Voice of Russia, 'Anonymous is engaged in battle for truth over evil,' John Robles Interview of Christine Ann Sands, Oct. 20, 2013. Christine Ann Sands one of the chief organizers and one of the few public faces of Anonymous spoke to the Voice of Russia, in an exclusive interview, about the Million Mask March, Hacktivism, WikiLeaks and the truth movement. According to Sands the American people have been hijacked by evil forces that were behind the 9-11 attacks and that continue to control the US government, the media and political parties. After speaking to hundreds of journalists and former White House correspondents she came to the conclusion that the US mass media knows this but any journalist who might dare go against the “government line” faces losing their job. Sands says the people know something is wrong and this is where those fighting for truth such as Anonymous, Occupy and WikiLeaks come in.
Voice of Russia, Hacktivism is needed to fight oppression – Christine Ann Sands, Interview by John Robles, Oct. 26, 2013. Activists in support of Anonymous, WikiLeaks and the Occupy Movement are organizing mass demonstrations worldwide on the 5th of November in protest of what they say is massive government corruption, war crimes, the crackdown on internet freedom and the war on whistleblowers and those who seek the truth behind the mass media façade and the government lies. The Voice of Russia’s John Robles spoke to Christine Ann Sands, regarding the upcoming Million Mask March, an event she is helping to organize.
Washington Post, Techies concerned over NSA surveillance will march in D.C., proclaiming 'Stop Watching Us,' Amy Argetsinger, Oct. 25, 2013. Protesters planning march Saturday in D.C. say collection of personal data is 'defining issue' for tech generation.
Reuters via Washington Post, Protesters rally against NSA surveillance, (49 second video). Critics of the U.S. National Security Agency's surveillance program gather in D.C. on Saturday to demand a stop to government spying.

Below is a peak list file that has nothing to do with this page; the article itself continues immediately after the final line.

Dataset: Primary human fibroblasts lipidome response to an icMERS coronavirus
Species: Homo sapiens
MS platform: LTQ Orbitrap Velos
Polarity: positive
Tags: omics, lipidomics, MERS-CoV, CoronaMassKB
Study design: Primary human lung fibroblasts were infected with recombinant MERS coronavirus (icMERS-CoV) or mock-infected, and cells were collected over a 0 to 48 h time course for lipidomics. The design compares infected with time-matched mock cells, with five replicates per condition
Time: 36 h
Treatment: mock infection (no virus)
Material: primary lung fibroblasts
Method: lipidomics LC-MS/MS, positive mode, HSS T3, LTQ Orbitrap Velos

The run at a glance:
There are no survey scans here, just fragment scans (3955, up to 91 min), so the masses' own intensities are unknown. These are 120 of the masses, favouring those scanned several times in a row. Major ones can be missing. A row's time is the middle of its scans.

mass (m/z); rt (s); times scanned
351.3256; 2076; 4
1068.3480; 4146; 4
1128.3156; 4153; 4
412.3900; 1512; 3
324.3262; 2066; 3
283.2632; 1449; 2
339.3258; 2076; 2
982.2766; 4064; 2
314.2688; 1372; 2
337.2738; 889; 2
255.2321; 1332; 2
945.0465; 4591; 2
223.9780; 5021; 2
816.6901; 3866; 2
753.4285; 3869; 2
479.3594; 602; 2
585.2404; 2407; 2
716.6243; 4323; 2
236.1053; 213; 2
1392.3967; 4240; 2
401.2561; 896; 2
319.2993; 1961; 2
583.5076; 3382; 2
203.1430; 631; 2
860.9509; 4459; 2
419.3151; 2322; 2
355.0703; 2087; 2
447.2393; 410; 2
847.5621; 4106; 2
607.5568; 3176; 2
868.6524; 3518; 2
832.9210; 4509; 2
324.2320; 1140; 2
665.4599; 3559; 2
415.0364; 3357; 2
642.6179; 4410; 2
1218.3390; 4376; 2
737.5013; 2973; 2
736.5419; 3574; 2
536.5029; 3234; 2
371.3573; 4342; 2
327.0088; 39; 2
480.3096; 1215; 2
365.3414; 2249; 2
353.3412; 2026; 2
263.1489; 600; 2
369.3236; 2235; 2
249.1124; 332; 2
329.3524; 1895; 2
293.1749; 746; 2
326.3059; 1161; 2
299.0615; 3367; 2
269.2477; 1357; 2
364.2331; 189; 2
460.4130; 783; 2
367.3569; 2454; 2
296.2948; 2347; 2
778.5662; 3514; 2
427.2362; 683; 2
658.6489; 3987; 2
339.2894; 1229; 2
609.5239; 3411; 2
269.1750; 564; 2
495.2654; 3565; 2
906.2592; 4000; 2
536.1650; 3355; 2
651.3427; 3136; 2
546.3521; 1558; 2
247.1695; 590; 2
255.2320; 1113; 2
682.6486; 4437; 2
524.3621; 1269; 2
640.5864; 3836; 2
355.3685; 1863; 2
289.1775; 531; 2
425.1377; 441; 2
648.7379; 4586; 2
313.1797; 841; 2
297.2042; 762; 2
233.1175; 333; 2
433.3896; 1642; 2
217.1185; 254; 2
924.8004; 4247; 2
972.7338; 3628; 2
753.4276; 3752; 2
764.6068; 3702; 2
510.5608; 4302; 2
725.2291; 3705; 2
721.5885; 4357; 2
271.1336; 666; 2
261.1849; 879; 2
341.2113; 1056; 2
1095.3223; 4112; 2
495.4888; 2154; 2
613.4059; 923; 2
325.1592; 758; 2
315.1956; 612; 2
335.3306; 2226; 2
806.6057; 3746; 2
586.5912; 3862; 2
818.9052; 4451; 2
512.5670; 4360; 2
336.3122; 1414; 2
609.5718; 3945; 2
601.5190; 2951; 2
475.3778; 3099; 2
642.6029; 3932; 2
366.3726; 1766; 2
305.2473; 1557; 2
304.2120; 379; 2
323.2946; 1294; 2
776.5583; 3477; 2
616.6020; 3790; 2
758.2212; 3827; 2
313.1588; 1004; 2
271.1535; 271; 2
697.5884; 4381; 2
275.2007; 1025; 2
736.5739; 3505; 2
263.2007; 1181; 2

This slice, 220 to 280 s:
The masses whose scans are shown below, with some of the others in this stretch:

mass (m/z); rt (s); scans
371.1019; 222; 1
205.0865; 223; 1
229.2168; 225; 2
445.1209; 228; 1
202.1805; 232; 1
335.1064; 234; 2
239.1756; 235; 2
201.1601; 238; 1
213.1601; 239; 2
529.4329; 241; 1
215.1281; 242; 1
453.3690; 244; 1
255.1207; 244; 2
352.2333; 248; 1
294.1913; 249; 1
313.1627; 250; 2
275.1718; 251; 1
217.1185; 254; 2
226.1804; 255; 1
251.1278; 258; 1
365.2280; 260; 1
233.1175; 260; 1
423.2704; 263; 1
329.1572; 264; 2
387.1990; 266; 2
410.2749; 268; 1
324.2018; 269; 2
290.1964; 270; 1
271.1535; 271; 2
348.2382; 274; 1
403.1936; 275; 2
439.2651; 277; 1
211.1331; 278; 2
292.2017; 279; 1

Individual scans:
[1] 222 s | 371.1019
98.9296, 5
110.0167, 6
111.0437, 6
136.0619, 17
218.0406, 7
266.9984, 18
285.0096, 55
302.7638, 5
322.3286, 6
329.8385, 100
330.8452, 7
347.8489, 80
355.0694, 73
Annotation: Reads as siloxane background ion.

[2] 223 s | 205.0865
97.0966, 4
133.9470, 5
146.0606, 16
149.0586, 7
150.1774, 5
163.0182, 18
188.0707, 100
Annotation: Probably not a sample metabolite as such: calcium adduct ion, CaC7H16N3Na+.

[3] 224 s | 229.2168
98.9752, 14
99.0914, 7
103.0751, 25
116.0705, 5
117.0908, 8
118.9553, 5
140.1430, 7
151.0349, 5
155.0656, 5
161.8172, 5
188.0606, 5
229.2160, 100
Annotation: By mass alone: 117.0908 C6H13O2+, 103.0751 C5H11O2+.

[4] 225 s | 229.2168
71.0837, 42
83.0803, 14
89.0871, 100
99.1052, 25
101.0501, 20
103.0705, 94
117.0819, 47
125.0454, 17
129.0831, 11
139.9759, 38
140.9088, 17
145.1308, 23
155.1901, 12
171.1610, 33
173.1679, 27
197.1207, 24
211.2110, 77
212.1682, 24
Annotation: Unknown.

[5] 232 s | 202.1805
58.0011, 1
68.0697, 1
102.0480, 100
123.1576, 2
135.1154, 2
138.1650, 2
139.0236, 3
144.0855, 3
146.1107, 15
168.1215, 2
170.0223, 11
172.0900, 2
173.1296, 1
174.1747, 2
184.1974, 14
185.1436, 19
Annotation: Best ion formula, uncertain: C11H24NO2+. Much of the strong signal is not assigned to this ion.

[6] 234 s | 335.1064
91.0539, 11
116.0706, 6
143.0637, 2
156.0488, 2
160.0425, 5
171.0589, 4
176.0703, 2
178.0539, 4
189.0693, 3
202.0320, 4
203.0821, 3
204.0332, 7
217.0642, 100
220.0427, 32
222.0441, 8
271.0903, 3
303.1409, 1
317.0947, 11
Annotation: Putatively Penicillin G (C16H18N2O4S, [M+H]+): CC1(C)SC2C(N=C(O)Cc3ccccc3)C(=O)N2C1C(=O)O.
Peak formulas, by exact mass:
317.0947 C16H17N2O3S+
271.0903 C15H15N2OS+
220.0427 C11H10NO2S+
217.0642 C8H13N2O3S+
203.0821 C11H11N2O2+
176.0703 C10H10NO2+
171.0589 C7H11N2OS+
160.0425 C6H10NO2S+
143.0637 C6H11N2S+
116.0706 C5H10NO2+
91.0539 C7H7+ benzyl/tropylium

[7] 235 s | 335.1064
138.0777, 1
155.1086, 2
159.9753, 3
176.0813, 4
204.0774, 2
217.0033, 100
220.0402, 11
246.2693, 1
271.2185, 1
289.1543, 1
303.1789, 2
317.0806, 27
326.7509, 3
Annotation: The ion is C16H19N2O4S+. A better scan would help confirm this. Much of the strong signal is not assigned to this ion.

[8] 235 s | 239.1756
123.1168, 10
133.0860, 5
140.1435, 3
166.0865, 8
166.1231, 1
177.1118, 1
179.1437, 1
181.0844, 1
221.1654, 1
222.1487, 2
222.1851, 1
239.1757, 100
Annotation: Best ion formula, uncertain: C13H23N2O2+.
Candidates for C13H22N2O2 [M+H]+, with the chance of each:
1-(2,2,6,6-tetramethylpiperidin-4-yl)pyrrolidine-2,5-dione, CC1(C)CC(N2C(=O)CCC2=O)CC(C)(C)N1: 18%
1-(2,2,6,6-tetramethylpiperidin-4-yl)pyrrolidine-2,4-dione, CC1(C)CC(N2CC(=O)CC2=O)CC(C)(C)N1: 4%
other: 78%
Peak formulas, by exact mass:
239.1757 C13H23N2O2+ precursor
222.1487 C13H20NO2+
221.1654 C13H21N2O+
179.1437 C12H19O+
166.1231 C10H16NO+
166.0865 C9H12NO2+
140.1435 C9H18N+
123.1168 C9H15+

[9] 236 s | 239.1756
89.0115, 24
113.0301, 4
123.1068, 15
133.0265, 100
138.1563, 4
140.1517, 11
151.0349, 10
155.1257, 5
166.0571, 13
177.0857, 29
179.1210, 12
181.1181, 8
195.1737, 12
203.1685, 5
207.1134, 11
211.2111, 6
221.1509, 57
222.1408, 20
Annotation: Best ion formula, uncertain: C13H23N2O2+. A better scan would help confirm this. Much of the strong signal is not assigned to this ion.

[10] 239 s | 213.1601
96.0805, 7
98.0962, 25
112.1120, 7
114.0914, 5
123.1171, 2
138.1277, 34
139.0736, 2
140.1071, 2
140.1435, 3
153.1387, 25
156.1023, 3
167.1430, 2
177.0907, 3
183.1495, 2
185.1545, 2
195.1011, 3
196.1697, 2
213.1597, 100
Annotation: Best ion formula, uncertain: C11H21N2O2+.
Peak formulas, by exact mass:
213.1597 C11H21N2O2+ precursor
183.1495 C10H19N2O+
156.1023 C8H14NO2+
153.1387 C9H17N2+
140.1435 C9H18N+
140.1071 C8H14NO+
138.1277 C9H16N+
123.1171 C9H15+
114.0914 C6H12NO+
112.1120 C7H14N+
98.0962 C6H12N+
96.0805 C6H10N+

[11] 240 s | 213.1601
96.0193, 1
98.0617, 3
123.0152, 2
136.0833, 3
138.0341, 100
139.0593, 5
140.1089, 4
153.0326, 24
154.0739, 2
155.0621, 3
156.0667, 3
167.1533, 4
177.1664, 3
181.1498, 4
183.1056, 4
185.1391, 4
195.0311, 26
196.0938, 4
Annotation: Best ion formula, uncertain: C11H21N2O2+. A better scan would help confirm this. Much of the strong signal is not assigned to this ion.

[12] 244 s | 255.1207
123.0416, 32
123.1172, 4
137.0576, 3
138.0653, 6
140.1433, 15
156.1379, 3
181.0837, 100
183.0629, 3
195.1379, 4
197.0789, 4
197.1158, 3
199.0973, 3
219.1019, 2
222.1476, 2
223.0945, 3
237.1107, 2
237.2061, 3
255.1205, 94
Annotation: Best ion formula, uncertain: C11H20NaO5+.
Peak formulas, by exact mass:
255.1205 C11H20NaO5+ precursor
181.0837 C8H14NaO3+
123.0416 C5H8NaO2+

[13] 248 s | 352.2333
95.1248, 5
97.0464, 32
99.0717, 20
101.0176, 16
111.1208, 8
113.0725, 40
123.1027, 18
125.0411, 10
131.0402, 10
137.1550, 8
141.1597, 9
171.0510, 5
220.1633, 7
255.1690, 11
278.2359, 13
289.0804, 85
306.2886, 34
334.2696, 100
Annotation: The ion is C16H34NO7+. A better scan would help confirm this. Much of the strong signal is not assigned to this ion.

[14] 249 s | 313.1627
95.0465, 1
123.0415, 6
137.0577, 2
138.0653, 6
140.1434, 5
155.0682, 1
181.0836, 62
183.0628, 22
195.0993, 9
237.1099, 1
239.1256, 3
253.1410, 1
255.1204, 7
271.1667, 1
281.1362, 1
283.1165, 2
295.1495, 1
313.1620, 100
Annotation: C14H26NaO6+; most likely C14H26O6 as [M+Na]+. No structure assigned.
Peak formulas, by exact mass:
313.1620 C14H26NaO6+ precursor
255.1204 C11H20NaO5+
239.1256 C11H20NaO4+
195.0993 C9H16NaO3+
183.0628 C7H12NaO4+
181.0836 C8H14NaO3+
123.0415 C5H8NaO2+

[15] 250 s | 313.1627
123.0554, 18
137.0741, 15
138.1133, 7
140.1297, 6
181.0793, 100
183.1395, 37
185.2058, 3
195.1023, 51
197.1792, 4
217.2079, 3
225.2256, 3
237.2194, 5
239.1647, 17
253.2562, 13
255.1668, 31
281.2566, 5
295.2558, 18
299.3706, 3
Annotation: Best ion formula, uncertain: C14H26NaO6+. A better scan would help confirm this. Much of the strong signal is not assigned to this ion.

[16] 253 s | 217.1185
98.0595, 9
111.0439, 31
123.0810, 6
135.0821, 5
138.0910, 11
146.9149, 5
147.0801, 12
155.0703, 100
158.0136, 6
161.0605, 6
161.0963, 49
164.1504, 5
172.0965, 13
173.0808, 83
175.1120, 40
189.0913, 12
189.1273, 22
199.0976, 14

FireDogLake, NSA Official: Obama Was Informed of Spying on Merkel’s Cellphone, Let It Continue, Kevin Gosztola, Oct. 27, 2013. German media reports new details related to National Security Agency spying on German Chancellor Angela Merkel’s cellphone. Her phone was on a list for monitoring since 2002. President Barack Obama was also apparently briefed by NSA director Gen. Keith Alexander on the program in 2010 and did not stop it. The NSA’s Special Collection Service (SCS) was the unit involved in the surveillance. According to Bild am Sonntag, Gerhard Schröder, Merkel’s predecessor, was also a target of surveillance. Part of the motivation for the spying was the country’s participation and support in the Iraq War. The same newspaper quoted an unnamed “high-ranking” NSA official, who claimed, “Obama did not halt the operation but rather let it continue.” This sharpens the scandal between Germany and the United States considerably, as it had seemed the spying had only taken place while President George W. Bush was in office.
OpEd News, Edward Snowden's Brave Integrity, Ray McGovern, Oct. 15, 2013. Ray McGovern, left, is a peace activist and former career CIA officer whose agency duties included assisting in the daily briefings for two presidents. President Obama says he welcomes the debate on post-9/11 surveillance of Americans and the world, but that debate was only made meaningful by the disclosures of NSA whistleblower Edward Snowden, who was then indicted and sought asylum in Russia, where he just met with some ex-U.S. intelligence officials, including Ray McGovern.